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List: Carolina-Leps
Date: Mon, 3 Dec 2018 10:37:09 -0500
From: Loretta Lutman <butterflies_bg...>
Subject: Exciting article

In the current issue of National Geographic is a remarkable article =
about advances made in how to study development of a butterfly =
chrysalis. In the past, the only way to study a chrysalis=E2=80=99 =
development was to cut it open or x-ray it, with fatal results. The =
article is accompanied by color graphics, with explanations during the =

The new research suggests that the caterpillar does not dissolve into a =
=E2=80=9Csoup=E2=80=9D as previously thought. I realize this is a =
scientific study, but it leaves me with some question about an =
accidental experience. I had taken specimens to a presentation. On =
the way home, I cut a corner a little to sharply, and heard my specimen =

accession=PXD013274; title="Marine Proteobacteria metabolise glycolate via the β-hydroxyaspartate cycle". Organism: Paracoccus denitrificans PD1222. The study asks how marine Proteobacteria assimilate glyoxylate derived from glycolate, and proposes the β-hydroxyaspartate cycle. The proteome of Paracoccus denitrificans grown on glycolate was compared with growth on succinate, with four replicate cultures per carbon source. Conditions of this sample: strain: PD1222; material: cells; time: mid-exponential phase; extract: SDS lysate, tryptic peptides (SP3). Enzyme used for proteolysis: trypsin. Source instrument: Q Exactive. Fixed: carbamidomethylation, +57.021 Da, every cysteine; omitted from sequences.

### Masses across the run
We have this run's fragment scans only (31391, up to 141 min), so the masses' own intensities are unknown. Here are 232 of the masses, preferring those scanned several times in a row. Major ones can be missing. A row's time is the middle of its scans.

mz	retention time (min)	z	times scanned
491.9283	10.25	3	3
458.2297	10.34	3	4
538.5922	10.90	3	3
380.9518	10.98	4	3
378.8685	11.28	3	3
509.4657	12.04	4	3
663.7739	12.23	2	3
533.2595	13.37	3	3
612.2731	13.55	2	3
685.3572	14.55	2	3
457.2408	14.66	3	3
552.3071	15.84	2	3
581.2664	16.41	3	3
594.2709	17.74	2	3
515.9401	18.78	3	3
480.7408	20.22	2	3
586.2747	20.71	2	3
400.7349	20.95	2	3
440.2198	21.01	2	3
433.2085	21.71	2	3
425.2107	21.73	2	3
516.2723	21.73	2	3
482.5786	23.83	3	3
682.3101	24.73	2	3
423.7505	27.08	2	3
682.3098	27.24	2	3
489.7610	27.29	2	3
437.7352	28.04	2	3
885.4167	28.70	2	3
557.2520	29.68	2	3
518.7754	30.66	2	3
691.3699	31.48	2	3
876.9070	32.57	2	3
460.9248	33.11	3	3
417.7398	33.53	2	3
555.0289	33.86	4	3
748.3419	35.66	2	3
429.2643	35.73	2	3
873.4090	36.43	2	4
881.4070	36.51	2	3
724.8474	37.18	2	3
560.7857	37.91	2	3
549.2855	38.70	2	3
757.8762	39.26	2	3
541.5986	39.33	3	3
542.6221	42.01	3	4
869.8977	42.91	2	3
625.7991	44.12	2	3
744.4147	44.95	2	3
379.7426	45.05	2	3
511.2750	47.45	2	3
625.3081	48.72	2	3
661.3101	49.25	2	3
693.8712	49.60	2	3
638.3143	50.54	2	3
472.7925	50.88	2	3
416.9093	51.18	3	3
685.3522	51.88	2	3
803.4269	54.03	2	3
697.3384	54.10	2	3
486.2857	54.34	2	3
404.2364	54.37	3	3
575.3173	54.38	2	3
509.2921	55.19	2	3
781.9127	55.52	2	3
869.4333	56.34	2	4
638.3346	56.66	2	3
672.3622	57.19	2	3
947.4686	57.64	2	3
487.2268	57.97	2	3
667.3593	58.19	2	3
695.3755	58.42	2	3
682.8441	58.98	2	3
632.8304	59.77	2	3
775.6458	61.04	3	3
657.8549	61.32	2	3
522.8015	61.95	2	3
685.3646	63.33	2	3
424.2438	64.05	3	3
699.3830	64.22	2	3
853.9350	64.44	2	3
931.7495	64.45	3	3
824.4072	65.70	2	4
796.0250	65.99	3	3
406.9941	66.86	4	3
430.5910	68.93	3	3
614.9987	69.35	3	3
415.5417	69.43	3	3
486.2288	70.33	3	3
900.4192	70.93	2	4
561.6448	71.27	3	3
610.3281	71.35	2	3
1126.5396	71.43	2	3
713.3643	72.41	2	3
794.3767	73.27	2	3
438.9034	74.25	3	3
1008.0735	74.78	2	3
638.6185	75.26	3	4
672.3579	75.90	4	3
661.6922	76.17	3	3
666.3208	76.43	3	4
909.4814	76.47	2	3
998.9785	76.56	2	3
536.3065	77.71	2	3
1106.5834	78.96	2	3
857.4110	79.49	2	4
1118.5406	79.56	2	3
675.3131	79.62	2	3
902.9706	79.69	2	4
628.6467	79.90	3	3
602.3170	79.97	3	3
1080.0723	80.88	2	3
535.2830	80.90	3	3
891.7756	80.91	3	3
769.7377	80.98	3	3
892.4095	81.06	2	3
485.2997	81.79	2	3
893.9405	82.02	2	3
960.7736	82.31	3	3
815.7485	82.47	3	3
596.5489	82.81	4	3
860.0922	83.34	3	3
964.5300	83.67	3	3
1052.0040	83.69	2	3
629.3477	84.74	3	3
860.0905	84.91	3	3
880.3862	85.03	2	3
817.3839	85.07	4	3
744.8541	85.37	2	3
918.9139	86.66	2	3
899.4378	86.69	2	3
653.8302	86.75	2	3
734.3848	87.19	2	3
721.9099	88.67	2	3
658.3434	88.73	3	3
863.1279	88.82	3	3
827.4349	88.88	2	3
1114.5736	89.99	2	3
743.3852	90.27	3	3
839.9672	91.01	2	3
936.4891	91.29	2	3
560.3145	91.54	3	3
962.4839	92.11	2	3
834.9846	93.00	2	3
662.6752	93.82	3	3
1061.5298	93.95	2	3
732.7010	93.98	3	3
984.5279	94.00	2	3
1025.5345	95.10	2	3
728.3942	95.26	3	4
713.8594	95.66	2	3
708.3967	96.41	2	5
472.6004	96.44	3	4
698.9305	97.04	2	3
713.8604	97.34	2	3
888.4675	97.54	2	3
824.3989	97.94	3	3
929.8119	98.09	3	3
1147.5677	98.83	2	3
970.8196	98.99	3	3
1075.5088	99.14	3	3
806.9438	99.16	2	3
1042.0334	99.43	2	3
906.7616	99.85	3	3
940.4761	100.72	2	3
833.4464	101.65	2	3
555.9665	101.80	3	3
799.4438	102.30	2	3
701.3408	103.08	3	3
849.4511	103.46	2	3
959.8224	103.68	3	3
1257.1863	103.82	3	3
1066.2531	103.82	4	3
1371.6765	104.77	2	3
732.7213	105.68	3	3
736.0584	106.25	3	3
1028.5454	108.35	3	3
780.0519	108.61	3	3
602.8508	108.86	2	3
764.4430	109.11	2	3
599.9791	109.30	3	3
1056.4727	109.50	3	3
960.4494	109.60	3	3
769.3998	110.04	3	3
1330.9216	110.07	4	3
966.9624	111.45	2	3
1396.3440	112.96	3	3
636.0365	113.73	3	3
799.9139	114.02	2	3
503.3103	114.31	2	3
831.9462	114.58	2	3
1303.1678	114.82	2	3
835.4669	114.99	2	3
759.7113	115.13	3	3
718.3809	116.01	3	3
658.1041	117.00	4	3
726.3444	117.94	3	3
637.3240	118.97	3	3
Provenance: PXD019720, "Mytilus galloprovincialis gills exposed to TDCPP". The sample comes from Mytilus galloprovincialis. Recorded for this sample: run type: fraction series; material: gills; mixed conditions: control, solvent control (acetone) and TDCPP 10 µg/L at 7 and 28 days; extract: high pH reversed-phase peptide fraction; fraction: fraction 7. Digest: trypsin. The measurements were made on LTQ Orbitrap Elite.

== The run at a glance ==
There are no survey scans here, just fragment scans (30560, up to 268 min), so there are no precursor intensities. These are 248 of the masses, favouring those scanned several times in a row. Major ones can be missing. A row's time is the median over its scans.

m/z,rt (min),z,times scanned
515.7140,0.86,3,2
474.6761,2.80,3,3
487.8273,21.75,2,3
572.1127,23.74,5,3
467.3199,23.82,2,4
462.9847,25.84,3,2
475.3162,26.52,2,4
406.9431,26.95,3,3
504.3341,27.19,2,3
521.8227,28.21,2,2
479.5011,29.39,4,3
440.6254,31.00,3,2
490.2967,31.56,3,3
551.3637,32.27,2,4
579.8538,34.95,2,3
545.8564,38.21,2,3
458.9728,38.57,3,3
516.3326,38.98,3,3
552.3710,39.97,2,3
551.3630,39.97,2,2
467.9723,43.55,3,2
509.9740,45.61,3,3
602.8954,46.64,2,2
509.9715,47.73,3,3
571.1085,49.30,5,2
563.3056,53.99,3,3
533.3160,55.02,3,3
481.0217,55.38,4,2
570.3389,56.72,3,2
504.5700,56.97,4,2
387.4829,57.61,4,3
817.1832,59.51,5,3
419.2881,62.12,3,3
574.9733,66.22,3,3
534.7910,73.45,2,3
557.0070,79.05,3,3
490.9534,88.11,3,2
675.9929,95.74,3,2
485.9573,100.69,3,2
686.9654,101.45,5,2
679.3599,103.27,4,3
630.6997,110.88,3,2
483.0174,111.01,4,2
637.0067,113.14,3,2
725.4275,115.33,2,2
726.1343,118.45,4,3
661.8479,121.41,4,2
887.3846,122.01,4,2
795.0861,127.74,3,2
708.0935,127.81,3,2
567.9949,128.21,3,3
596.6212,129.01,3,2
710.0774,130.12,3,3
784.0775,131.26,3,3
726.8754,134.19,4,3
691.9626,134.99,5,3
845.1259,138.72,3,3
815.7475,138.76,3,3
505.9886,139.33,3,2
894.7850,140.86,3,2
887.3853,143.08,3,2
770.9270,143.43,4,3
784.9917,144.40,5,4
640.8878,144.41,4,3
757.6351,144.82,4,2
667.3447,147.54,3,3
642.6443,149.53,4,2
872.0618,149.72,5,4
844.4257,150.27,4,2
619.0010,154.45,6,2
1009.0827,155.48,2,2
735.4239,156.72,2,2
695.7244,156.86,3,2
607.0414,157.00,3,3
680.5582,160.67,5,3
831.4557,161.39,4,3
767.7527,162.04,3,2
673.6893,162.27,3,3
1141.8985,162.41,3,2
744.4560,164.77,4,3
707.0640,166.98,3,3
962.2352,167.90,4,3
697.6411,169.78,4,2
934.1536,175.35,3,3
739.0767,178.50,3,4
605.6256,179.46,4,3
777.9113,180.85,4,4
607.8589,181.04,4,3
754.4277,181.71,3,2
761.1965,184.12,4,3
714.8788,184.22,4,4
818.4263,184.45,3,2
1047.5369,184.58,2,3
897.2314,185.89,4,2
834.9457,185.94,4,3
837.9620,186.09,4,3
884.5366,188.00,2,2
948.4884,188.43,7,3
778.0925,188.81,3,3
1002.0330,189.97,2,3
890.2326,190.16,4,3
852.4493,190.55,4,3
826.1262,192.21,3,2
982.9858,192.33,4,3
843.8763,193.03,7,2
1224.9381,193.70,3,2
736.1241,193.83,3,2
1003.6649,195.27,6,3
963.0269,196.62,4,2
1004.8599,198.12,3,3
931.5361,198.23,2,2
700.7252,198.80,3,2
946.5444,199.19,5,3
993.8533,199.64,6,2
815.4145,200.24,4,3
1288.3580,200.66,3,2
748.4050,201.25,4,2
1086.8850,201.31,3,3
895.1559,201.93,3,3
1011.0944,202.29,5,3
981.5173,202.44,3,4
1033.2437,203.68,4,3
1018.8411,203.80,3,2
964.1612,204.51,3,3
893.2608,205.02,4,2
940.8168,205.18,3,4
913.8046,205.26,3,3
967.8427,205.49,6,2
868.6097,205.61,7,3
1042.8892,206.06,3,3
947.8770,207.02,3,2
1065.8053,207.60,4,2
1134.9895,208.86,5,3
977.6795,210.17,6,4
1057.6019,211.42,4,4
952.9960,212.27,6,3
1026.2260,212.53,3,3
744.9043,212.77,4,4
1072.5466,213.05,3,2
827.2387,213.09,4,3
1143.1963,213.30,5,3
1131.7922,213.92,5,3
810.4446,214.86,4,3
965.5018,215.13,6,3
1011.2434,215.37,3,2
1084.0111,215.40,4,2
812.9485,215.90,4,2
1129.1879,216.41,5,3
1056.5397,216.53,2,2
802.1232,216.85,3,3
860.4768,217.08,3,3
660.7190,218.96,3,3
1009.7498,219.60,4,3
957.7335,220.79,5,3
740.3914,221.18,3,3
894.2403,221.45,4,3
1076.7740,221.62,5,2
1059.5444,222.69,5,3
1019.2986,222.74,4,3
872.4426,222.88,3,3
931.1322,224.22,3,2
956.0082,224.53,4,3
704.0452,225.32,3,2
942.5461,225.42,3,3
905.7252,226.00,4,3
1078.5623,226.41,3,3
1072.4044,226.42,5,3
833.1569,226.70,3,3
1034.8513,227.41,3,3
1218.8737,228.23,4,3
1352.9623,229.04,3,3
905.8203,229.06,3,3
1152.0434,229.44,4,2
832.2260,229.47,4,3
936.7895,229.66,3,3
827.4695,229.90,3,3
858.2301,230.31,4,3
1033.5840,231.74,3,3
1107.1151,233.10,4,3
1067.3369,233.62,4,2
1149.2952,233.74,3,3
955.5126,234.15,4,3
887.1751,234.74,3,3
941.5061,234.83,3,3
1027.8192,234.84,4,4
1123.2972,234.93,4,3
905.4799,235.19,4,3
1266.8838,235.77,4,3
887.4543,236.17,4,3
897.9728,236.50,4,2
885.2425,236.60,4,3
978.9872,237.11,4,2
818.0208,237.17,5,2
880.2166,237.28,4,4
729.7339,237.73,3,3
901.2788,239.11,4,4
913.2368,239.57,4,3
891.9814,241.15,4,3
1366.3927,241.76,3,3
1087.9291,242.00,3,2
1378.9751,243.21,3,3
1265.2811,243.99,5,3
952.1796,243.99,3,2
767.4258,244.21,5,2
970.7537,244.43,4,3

box slide across the floor of the car. I got home to find the chrysalis =
had been completely crushed. The content of the chrysalis was not =
soupy, but a gel like substance. With examination, I could see no =
caterpillar parts, nor any butterfly parts, just a gel. I seem to have =
questions, because of what I saw and what they describe. I wonder if =
it=E2=80=99s possible their dissections were performed at a certain - or =
regular time of day.

At any rate, this is a wonderful article which I think butterfliers =
would enjoy and appreciate.

Loretta Lutman
Asheboro, NC=